The Sisters of Versailles (Mistresses of Versailles 1)
by Sally Christie
A sumptuous and sensual tale of power, romance, family, and betrayal centered around four sisters and one King. Carefully researched and ornately detailed, The Sisters of Versailles is the first book in an exciting new historical fiction trilogy about King Louis XV, France’s most “well-beloved” monarch, and the women who shared his heart and his bed.
Goodness, but sisters are a thing to fear.
Set against the lavish backdrop of the French Court in the early years of the 18th century, The Sisters of Versailles is the extraordinary tale of the five Nesle sisters: Louise, Pauline, Diane, Hortense, and Marie-Anne, four of whom became mistresses to King Louis XV. Their scandalous story is stranger than fiction but true in every shocking, amusing, and heartbreaking detail.
Court intriguers are beginning to sense that young King Louis XV, after seven years of marriage, is tiring of his Polish wife. The race is on to find a mistress for the royal bed as various factions put their best foot – and women – forward. The King’s scheming ministers push Louise, the eldest of the aristocratic Nesle sisters, into the arms of the King. Over the following decade, the four sisters:sweet, naive Louise; ambitious Pauline; complacent Diane, and cunning Marie Anne, will conspire, betray, suffer, and triumph in a desperate fight for both love and power.
In the tradition of The Other Boleyn Girl, The Sisters of Versailles is a clever, intelligent, and absorbing novel that historical fiction fans will devour. Based on meticulous research on a group of women never before written about in English, Sally Christie’s stunning debut is a complex exploration of power and sisterhood; of the admiration, competition, and even hatred that can coexist within a family when the stakes are high enough.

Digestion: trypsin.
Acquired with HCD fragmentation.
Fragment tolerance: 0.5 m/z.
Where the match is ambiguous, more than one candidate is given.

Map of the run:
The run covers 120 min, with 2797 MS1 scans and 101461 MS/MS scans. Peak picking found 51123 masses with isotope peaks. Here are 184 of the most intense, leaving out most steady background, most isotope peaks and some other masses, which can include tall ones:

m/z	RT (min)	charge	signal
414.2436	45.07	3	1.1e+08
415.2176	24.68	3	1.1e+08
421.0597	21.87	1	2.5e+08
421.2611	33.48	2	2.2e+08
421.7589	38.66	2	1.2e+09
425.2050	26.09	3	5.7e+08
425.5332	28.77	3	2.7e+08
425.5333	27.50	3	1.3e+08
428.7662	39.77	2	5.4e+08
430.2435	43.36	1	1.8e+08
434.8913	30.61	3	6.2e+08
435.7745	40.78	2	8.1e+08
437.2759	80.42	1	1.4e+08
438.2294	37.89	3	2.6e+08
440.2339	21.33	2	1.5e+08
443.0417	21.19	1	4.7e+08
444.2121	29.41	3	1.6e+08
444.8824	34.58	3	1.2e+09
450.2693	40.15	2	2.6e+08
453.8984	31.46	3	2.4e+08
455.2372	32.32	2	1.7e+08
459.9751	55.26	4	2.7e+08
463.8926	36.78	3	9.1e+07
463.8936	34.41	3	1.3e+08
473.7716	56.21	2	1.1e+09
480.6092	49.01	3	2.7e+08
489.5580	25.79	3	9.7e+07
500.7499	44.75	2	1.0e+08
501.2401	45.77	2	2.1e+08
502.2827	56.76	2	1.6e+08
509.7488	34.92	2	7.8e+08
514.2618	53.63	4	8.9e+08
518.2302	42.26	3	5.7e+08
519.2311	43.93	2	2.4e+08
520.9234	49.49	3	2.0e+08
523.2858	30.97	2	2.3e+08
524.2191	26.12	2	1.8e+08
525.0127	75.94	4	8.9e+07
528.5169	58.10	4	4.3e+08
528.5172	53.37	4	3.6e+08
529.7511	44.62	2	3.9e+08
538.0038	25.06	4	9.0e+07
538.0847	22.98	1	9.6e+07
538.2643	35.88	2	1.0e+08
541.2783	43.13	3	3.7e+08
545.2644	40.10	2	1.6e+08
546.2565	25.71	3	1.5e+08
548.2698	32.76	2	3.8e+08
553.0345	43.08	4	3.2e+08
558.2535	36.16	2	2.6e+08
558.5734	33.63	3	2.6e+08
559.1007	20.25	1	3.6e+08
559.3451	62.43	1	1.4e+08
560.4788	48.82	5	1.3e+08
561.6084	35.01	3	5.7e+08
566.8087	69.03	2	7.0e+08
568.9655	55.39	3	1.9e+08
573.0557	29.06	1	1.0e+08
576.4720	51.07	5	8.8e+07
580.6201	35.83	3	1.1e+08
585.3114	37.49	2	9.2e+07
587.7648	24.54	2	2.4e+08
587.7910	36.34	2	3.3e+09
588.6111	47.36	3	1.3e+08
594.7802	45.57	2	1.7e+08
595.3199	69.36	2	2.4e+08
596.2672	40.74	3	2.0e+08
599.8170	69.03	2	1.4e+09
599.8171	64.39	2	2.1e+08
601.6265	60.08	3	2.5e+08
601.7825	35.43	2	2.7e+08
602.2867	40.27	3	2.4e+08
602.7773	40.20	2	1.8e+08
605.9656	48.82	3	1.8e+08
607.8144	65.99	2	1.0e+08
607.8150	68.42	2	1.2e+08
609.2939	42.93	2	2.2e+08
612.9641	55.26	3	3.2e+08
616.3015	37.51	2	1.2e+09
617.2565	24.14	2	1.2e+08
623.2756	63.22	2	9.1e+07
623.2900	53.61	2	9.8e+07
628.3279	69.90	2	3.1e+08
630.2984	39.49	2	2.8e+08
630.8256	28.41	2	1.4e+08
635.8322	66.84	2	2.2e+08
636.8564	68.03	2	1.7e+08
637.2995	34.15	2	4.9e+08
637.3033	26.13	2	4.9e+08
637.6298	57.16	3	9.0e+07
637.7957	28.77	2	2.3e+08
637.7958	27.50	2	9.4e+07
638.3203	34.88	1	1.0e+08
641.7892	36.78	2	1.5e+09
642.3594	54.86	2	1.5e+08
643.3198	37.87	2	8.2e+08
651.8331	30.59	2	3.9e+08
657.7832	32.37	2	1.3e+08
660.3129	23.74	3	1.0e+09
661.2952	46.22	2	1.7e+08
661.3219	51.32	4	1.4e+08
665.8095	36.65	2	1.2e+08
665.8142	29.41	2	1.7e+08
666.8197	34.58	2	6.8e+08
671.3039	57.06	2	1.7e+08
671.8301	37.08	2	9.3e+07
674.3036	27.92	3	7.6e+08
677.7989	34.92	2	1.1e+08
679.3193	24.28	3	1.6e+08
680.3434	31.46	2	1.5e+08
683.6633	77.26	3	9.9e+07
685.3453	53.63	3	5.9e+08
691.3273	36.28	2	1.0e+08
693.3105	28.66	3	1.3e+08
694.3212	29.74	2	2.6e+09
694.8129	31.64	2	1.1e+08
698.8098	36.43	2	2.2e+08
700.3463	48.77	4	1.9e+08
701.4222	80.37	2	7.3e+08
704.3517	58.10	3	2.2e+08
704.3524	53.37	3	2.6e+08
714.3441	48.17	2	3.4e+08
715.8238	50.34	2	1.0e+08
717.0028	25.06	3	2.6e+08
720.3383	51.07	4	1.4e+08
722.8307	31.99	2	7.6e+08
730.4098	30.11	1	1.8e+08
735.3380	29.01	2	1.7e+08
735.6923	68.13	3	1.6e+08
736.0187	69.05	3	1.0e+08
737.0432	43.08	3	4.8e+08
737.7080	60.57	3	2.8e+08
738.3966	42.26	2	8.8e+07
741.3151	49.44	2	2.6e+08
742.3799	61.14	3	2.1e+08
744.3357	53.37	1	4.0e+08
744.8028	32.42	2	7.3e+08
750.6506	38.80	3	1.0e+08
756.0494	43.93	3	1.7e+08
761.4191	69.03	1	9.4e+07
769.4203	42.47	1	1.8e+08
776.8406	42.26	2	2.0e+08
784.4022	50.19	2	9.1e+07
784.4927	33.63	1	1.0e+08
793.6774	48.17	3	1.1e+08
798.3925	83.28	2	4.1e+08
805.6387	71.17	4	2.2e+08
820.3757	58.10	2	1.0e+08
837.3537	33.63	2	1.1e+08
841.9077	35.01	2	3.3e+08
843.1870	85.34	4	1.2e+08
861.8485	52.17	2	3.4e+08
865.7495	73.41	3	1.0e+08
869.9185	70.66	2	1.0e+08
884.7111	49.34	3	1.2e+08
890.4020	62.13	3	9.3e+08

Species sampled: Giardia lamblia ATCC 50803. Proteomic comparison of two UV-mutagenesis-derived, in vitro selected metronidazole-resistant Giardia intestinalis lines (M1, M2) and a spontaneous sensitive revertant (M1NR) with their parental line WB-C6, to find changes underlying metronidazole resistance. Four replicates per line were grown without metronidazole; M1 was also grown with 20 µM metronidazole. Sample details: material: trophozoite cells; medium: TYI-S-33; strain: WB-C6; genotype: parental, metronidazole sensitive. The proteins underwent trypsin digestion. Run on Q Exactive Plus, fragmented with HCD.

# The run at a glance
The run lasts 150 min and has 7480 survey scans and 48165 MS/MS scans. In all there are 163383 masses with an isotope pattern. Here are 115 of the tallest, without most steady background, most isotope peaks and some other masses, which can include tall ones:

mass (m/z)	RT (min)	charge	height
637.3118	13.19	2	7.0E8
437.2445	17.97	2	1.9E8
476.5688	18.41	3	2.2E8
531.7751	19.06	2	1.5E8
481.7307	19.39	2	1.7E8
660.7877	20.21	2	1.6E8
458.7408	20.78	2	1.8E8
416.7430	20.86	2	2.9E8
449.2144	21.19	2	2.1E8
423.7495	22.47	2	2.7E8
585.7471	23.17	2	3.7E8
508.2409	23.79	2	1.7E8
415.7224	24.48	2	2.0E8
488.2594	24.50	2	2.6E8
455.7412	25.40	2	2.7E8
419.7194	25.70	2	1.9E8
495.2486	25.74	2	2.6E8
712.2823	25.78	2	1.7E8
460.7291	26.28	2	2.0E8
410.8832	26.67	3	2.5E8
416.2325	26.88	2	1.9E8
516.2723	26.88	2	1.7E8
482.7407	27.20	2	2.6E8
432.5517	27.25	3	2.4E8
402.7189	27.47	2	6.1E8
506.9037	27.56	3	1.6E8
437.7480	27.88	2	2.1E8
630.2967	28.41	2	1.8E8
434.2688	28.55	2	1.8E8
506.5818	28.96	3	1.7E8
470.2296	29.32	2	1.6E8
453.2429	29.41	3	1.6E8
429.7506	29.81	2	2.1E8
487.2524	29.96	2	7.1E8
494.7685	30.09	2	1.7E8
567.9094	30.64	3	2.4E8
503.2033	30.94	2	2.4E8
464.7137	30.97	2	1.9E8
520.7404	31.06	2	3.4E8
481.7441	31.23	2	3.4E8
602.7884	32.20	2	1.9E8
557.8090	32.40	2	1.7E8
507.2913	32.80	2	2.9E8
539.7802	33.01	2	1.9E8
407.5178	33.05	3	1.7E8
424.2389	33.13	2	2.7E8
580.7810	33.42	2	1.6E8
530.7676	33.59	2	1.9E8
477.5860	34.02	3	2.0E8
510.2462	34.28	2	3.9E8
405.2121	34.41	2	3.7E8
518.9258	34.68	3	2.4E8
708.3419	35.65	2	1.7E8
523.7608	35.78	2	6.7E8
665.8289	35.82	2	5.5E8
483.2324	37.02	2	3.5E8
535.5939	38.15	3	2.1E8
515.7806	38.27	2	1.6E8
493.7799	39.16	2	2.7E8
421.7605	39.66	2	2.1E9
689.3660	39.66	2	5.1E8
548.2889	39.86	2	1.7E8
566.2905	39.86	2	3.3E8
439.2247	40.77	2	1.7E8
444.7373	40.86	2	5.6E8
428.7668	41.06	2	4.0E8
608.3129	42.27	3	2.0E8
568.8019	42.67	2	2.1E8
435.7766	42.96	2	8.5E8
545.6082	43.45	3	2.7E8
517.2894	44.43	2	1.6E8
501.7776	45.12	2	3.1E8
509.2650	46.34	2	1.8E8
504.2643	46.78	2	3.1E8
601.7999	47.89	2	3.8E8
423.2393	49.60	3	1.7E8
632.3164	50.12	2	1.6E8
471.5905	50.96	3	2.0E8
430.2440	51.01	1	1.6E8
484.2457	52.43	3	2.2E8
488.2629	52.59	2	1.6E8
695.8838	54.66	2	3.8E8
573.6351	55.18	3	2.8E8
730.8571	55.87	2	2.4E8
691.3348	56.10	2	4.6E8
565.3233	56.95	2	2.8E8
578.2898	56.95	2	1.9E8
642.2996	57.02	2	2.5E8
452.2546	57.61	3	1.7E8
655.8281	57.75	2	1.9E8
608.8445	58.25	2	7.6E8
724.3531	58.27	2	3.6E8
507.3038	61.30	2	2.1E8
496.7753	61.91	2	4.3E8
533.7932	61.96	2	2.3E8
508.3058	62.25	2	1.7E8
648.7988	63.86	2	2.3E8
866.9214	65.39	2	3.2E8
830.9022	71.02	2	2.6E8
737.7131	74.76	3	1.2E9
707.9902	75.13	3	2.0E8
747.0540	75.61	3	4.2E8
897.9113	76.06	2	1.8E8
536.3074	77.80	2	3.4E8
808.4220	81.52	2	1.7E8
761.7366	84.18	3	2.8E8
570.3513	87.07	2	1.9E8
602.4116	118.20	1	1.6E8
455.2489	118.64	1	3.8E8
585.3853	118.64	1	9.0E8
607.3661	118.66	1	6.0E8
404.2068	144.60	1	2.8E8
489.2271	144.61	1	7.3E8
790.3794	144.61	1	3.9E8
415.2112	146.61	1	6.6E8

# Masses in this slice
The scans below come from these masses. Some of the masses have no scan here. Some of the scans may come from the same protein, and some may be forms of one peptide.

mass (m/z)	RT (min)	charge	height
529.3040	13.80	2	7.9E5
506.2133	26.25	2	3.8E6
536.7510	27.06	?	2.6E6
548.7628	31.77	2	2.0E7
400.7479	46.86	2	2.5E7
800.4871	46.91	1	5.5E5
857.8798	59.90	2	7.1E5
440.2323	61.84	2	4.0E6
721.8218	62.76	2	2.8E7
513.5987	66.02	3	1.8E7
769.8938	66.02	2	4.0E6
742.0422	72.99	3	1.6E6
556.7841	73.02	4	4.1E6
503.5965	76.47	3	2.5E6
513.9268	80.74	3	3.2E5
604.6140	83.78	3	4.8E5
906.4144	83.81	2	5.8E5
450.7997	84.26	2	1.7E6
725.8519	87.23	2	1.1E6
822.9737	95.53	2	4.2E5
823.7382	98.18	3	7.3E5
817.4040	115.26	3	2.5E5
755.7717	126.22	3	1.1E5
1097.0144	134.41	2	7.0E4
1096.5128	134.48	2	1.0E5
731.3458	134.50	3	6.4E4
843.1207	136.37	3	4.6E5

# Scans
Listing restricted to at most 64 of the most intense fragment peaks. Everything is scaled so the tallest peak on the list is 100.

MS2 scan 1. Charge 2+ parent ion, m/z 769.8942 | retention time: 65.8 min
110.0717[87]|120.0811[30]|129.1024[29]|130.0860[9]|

I haven’t read much about Louis XV, or about French history in general, and I hadn’t heard about the Nesle sisters before. I’ve heard of Madame de Pompadour and Madame du Barry but that’s about it.
The chapters alternate between the five sisters and it starts with old Hortense remembering what happened in the past.
It’s rather surprising how much I enjoyed this book despite the fact that I didn’t like any of the characters. I hated both Pauline and Mary-Anne, I felt bad for Louise but she should have just stood up for herself, Diane is so oblivious about everything that it’s not even funny and pious Hortense was too righteous. It doen’t give very good picture about Louis either. He’s a weak king who isn’t interested in governing the country and easy to manipulate. When there’s any trouble, he just leaves someone else to sort it out.
There isn’t anything about politics but every time any of the characters speak about the common people, I want to beat them up. Seriously. You definitely can see the seeds of the revolution.
Published: BookTrope Publishing (September 1, 2015)
Source: Historical Fiction Virtual Book Tours
I’m a life-long history buff – and I mean life-long. One of the first adult books I read was Antonia Fraser’s masterful Mary, Queen of Scots. Wow! That book just blew my little ten year old mind: something about the way it brought the past right back to life, made it live again on the page. I date my obsession with history to that time, but I’d been writing (“writing”) ever since I was able to hold a pencil.
If you’d told my 12-year old self that I’d not be a writer when I grew up, I would have laughed you out of the tree house. With a few detours along the way, to work overseas in consulting and development, as well as to go to business school, I’ve finally come full circle to where I think I should be.
I currently live in Toronto and when I’m not writing, I’m playing lots of tennis; doing random historical research (old census records are my favorite); playing Scrabble, and squirrel-watching (the room where I write has French doors leading out to a deck; I avidly follow, and feed, a scruffy gang).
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